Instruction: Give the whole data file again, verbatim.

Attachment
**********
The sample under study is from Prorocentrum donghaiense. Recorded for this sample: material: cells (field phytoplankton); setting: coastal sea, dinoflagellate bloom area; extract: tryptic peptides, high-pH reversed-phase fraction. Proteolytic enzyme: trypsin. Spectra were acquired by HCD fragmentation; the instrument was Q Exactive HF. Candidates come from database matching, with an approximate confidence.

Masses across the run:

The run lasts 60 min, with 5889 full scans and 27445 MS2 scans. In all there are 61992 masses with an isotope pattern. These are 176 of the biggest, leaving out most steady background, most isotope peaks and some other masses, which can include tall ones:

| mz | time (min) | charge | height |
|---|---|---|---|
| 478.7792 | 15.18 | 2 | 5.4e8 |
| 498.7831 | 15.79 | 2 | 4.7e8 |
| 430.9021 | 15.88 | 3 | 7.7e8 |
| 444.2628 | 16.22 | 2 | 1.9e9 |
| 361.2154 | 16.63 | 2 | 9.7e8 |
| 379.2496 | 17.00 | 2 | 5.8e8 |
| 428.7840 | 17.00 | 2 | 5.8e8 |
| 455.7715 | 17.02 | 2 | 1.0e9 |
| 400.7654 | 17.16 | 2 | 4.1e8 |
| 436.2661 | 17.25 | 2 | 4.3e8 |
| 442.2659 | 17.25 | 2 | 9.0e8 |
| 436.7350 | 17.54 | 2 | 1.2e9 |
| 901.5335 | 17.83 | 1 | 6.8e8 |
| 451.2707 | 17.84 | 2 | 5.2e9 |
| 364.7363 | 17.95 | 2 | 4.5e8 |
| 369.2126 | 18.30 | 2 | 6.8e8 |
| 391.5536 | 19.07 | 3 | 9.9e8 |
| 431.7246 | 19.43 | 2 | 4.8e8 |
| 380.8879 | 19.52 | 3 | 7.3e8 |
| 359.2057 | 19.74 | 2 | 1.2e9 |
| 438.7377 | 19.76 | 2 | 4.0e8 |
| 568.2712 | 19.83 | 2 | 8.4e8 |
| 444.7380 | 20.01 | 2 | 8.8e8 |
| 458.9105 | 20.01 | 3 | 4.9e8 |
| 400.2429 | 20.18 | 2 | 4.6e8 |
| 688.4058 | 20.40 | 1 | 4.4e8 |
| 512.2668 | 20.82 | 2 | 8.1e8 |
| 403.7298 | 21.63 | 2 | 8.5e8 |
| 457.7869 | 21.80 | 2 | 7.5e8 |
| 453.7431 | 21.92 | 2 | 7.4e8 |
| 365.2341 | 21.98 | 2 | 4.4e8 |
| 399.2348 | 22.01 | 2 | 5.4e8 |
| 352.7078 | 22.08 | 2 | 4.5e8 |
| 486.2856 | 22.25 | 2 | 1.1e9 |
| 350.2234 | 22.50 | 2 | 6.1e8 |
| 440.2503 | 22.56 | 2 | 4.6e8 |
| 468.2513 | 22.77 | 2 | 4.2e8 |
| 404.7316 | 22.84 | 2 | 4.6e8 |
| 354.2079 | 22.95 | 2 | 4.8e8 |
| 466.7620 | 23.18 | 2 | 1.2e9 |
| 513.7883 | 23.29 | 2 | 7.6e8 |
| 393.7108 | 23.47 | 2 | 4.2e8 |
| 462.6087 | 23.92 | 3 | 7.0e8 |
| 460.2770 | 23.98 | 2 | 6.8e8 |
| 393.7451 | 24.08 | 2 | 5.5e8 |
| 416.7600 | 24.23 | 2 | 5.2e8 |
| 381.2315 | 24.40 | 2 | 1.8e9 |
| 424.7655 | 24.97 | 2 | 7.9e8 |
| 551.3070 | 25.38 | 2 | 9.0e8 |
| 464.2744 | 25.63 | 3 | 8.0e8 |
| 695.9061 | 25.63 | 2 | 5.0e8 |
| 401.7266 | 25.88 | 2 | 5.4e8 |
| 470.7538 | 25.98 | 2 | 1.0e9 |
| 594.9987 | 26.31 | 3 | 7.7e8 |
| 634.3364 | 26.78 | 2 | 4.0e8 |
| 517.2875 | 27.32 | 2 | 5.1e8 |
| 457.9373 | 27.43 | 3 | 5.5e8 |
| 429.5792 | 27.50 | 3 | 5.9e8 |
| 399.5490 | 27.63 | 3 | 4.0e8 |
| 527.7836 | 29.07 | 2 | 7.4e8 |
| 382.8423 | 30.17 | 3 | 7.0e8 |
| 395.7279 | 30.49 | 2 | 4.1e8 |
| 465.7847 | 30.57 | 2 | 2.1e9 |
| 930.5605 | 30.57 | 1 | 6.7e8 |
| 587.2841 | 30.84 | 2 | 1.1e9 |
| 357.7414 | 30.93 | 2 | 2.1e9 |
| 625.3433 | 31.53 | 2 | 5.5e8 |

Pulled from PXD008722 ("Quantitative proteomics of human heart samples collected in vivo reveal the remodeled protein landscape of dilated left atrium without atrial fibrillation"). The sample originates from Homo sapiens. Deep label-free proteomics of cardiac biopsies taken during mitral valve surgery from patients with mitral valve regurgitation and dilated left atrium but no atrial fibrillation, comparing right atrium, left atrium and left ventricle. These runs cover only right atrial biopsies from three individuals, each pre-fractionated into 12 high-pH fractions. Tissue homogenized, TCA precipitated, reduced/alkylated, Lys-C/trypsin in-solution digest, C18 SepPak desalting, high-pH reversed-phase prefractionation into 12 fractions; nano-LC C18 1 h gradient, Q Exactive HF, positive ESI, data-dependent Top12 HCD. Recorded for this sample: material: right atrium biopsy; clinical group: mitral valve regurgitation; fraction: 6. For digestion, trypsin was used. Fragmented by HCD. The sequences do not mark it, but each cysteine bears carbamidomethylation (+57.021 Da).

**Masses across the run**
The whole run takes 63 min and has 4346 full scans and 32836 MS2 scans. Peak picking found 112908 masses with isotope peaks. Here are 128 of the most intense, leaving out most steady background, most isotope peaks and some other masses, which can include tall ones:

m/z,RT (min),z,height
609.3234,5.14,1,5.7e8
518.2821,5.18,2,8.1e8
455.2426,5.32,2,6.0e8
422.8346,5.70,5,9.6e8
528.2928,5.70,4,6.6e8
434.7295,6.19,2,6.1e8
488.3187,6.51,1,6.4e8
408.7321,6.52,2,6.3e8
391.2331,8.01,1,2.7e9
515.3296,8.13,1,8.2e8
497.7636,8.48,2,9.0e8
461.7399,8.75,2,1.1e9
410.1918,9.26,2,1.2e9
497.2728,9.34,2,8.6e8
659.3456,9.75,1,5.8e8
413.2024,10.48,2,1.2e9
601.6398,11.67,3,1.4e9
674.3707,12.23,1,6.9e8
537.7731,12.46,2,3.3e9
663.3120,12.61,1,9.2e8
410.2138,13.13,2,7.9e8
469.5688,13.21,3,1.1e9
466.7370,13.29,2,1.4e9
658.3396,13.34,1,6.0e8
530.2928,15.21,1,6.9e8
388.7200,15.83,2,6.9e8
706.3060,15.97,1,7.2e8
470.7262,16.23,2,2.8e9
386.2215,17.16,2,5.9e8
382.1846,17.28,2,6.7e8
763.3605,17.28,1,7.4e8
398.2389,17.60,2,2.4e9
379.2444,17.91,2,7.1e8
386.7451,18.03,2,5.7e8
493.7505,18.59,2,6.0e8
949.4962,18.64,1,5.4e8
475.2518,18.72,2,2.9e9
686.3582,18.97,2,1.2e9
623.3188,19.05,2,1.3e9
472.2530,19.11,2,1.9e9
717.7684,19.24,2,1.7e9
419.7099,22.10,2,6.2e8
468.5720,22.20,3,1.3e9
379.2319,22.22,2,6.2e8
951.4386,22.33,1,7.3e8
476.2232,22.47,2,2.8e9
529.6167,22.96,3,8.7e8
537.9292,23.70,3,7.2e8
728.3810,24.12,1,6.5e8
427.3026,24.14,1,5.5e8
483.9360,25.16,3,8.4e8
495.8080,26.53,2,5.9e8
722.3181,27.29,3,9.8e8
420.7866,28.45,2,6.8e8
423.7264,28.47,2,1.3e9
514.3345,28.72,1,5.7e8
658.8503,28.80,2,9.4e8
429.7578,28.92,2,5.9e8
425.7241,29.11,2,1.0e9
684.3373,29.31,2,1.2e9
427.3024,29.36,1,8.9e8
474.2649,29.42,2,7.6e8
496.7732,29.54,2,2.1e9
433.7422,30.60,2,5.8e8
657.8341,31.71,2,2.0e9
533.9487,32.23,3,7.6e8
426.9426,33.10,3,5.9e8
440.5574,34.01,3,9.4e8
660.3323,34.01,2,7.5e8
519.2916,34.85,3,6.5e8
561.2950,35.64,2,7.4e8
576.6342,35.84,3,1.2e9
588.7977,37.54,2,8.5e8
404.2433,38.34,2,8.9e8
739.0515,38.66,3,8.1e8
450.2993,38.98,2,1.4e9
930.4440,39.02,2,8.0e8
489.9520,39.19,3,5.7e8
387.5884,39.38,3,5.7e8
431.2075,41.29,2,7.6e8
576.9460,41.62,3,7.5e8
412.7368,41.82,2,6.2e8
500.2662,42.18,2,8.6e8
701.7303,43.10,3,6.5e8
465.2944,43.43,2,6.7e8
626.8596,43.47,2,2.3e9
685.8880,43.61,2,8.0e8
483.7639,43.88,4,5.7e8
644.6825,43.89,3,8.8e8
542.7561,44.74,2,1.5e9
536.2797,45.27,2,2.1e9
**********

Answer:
The sample under study is from Prorocentrum donghaiense. Recorded for this sample: material: cells (field phytoplankton); setting: coastal sea, dinoflagellate bloom area; extract: tryptic peptides, high-pH reversed-phase fraction. Proteolytic enzyme: trypsin. Spectra were acquired by HCD fragmentation; the instrument was Q Exactive HF. Candidates come from database matching, with an approximate confidence.

Masses across the run:

The run lasts 60 min, with 5889 full scans and 27445 MS2 scans. In all there are 61992 masses with an isotope pattern. These are 176 of the biggest, leaving out most steady background, most isotope peaks and some other masses, which can include tall ones:

| mz | time (min) | charge | height |
|---|---|---|---|
| 478.7792 | 15.18 | 2 | 5.4e8 |
| 498.7831 | 15.79 | 2 | 4.7e8 |
| 430.9021 | 15.88 | 3 | 7.7e8 |
| 444.2628 | 16.22 | 2 | 1.9e9 |
| 361.2154 | 16.63 | 2 | 9.7e8 |
| 379.2496 | 17.00 | 2 | 5.8e8 |
| 428.7840 | 17.00 | 2 | 5.8e8 |
| 455.7715 | 17.02 | 2 | 1.0e9 |
| 400.7654 | 17.16 | 2 | 4.1e8 |
| 436.2661 | 17.25 | 2 | 4.3e8 |
| 442.2659 | 17.25 | 2 | 9.0e8 |
| 436.7350 | 17.54 | 2 | 1.2e9 |
| 901.5335 | 17.83 | 1 | 6.8e8 |
| 451.2707 | 17.84 | 2 | 5.2e9 |
| 364.7363 | 17.95 | 2 | 4.5e8 |
| 369.2126 | 18.30 | 2 | 6.8e8 |
| 391.5536 | 19.07 | 3 | 9.9e8 |
| 431.7246 | 19.43 | 2 | 4.8e8 |
| 380.8879 | 19.52 | 3 | 7.3e8 |
| 359.2057 | 19.74 | 2 | 1.2e9 |
| 438.7377 | 19.76 | 2 | 4.0e8 |
| 568.2712 | 19.83 | 2 | 8.4e8 |
| 444.7380 | 20.01 | 2 | 8.8e8 |
| 458.9105 | 20.01 | 3 | 4.9e8 |
| 400.2429 | 20.18 | 2 | 4.6e8 |
| 688.4058 | 20.40 | 1 | 4.4e8 |
| 512.2668 | 20.82 | 2 | 8.1e8 |
| 403.7298 | 21.63 | 2 | 8.5e8 |
| 457.7869 | 21.80 | 2 | 7.5e8 |
| 453.7431 | 21.92 | 2 | 7.4e8 |
| 365.2341 | 21.98 | 2 | 4.4e8 |
| 399.2348 | 22.01 | 2 | 5.4e8 |
| 352.7078 | 22.08 | 2 | 4.5e8 |
| 486.2856 | 22.25 | 2 | 1.1e9 |
| 350.2234 | 22.50 | 2 | 6.1e8 |
| 440.2503 | 22.56 | 2 | 4.6e8 |
| 468.2513 | 22.77 | 2 | 4.2e8 |
| 404.7316 | 22.84 | 2 | 4.6e8 |
| 354.2079 | 22.95 | 2 | 4.8e8 |
| 466.7620 | 23.18 | 2 | 1.2e9 |
| 513.7883 | 23.29 | 2 | 7.6e8 |
| 393.7108 | 23.47 | 2 | 4.2e8 |
| 462.6087 | 23.92 | 3 | 7.0e8 |
| 460.2770 | 23.98 | 2 | 6.8e8 |
| 393.7451 | 24.08 | 2 | 5.5e8 |
| 416.7600 | 24.23 | 2 | 5.2e8 |
| 381.2315 | 24.40 | 2 | 1.8e9 |
| 424.7655 | 24.97 | 2 | 7.9e8 |
| 551.3070 | 25.38 | 2 | 9.0e8 |
| 464.2744 | 25.63 | 3 | 8.0e8 |
| 695.9061 | 25.63 | 2 | 5.0e8 |
| 401.7266 | 25.88 | 2 | 5.4e8 |
| 470.7538 | 25.98 | 2 | 1.0e9 |
| 594.9987 | 26.31 | 3 | 7.7e8 |
| 634.3364 | 26.78 | 2 | 4.0e8 |
| 517.2875 | 27.32 | 2 | 5.1e8 |
| 457.9373 | 27.43 | 3 | 5.5e8 |
| 429.5792 | 27.50 | 3 | 5.9e8 |
| 399.5490 | 27.63 | 3 | 4.0e8 |
| 527.7836 | 29.07 | 2 | 7.4e8 |
| 382.8423 | 30.17 | 3 | 7.0e8 |
| 395.7279 | 30.49 | 2 | 4.1e8 |
| 465.7847 | 30.57 | 2 | 2.1e9 |
| 930.5605 | 30.57 | 1 | 6.7e8 |
| 587.2841 | 30.84 | 2 | 1.1e9 |
| 357.7414 | 30.93 | 2 | 2.1e9 |
| 625.3433 | 31.53 | 2 | 5.5e8 |

Pulled from PXD008722 ("Quantitative proteomics of human heart samples collected in vivo reveal the remodeled protein landscape of dilated left atrium without atrial fibrillation"). The sample originates from Homo sapiens. Deep label-free proteomics of cardiac biopsies taken during mitral valve surgery from patients with mitral valve regurgitation and dilated left atrium but no atrial fibrillation, comparing right atrium, left atrium and left ventricle. These runs cover only right atrial biopsies from three individuals, each pre-fractionated into 12 high-pH fractions. Tissue homogenized, TCA precipitated, reduced/alkylated, Lys-C/trypsin in-solution digest, C18 SepPak desalting, high-pH reversed-phase prefractionation into 12 fractions; nano-LC C18 1 h gradient, Q Exactive HF, positive ESI, data-dependent Top12 HCD. Recorded for this sample: material: right atrium biopsy; clinical group: mitral valve regurgitation; fraction: 6. For digestion, trypsin was used. Fragmented by HCD. The sequences do not mark it, but each cysteine bears carbamidomethylation (+57.021 Da).

**Masses across the run**
The whole run takes 63 min and has 4346 full scans and 32836 MS2 scans. Peak picking found 112908 masses with isotope peaks. Here are 128 of the most intense, leaving out most steady background, most isotope peaks and some other masses, which can include tall ones:

m/z,RT (min),z,height
609.3234,5.14,1,5.7e8
518.2821,5.18,2,8.1e8
455.2426,5.32,2,6.0e8
422.8346,5.70,5,9.6e8
528.2928,5.70,4,6.6e8
434.7295,6.19,2,6.1e8
488.3187,6.51,1,6.4e8
408.7321,6.52,2,6.3e8
391.2331,8.01,1,2.7e9
515.3296,8.13,1,8.2e8
497.7636,8.48,2,9.0e8
461.7399,8.75,2,1.1e9
410.1918,9.26,2,1.2e9
497.2728,9.34,2,8.6e8
659.3456,9.75,1,5.8e8
413.2024,10.48,2,1.2e9
601.6398,11.67,3,1.4e9
674.3707,12.23,1,6.9e8
537.7731,12.46,2,3.3e9
663.3120,12.61,1,9.2e8
410.2138,13.13,2,7.9e8
469.5688,13.21,3,1.1e9
466.7370,13.29,2,1.4e9
658.3396,13.34,1,6.0e8
530.2928,15.21,1,6.9e8
388.7200,15.83,2,6.9e8
706.3060,15.97,1,7.2e8
470.7262,16.23,2,2.8e9
386.2215,17.16,2,5.9e8
382.1846,17.28,2,6.7e8
763.3605,17.28,1,7.4e8
398.2389,17.60,2,2.4e9
379.2444,17.91,2,7.1e8
386.7451,18.03,2,5.7e8
493.7505,18.59,2,6.0e8
949.4962,18.64,1,5.4e8
475.2518,18.72,2,2.9e9
686.3582,18.97,2,1.2e9
623.3188,19.05,2,1.3e9
472.2530,19.11,2,1.9e9
717.7684,19.24,2,1.7e9
419.7099,22.10,2,6.2e8
468.5720,22.20,3,1.3e9
379.2319,22.22,2,6.2e8
951.4386,22.33,1,7.3e8
476.2232,22.47,2,2.8e9
529.6167,22.96,3,8.7e8
537.9292,23.70,3,7.2e8
728.3810,24.12,1,6.5e8
427.3026,24.14,1,5.5e8
483.9360,25.16,3,8.4e8
495.8080,26.53,2,5.9e8
722.3181,27.29,3,9.8e8
420.7866,28.45,2,6.8e8
423.7264,28.47,2,1.3e9
514.3345,28.72,1,5.7e8
658.8503,28.80,2,9.4e8
429.7578,28.92,2,5.9e8
425.7241,29.11,2,1.0e9
684.3373,29.31,2,1.2e9
427.3024,29.36,1,8.9e8
474.2649,29.42,2,7.6e8
496.7732,29.54,2,2.1e9
433.7422,30.60,2,5.8e8
657.8341,31.71,2,2.0e9
533.9487,32.23,3,7.6e8
426.9426,33.10,3,5.9e8
440.5574,34.01,3,9.4e8
660.3323,34.01,2,7.5e8
519.2916,34.85,3,6.5e8
561.2950,35.64,2,7.4e8
576.6342,35.84,3,1.2e9
588.7977,37.54,2,8.5e8
404.2433,38.34,2,8.9e8
739.0515,38.66,3,8.1e8
450.2993,38.98,2,1.4e9
930.4440,39.02,2,8.0e8
489.9520,39.19,3,5.7e8
387.5884,39.38,3,5.7e8
431.2075,41.29,2,7.6e8
576.9460,41.62,3,7.5e8
412.7368,41.82,2,6.2e8
500.2662,42.18,2,8.6e8
701.7303,43.10,3,6.5e8
465.2944,43.43,2,6.7e8
626.8596,43.47,2,2.3e9
685.8880,43.61,2,8.0e8
483.7639,43.88,4,5.7e8
644.6825,43.89,3,8.8e8
542.7561,44.74,2,1.5e9
536.2797,45.27,2,2.1e9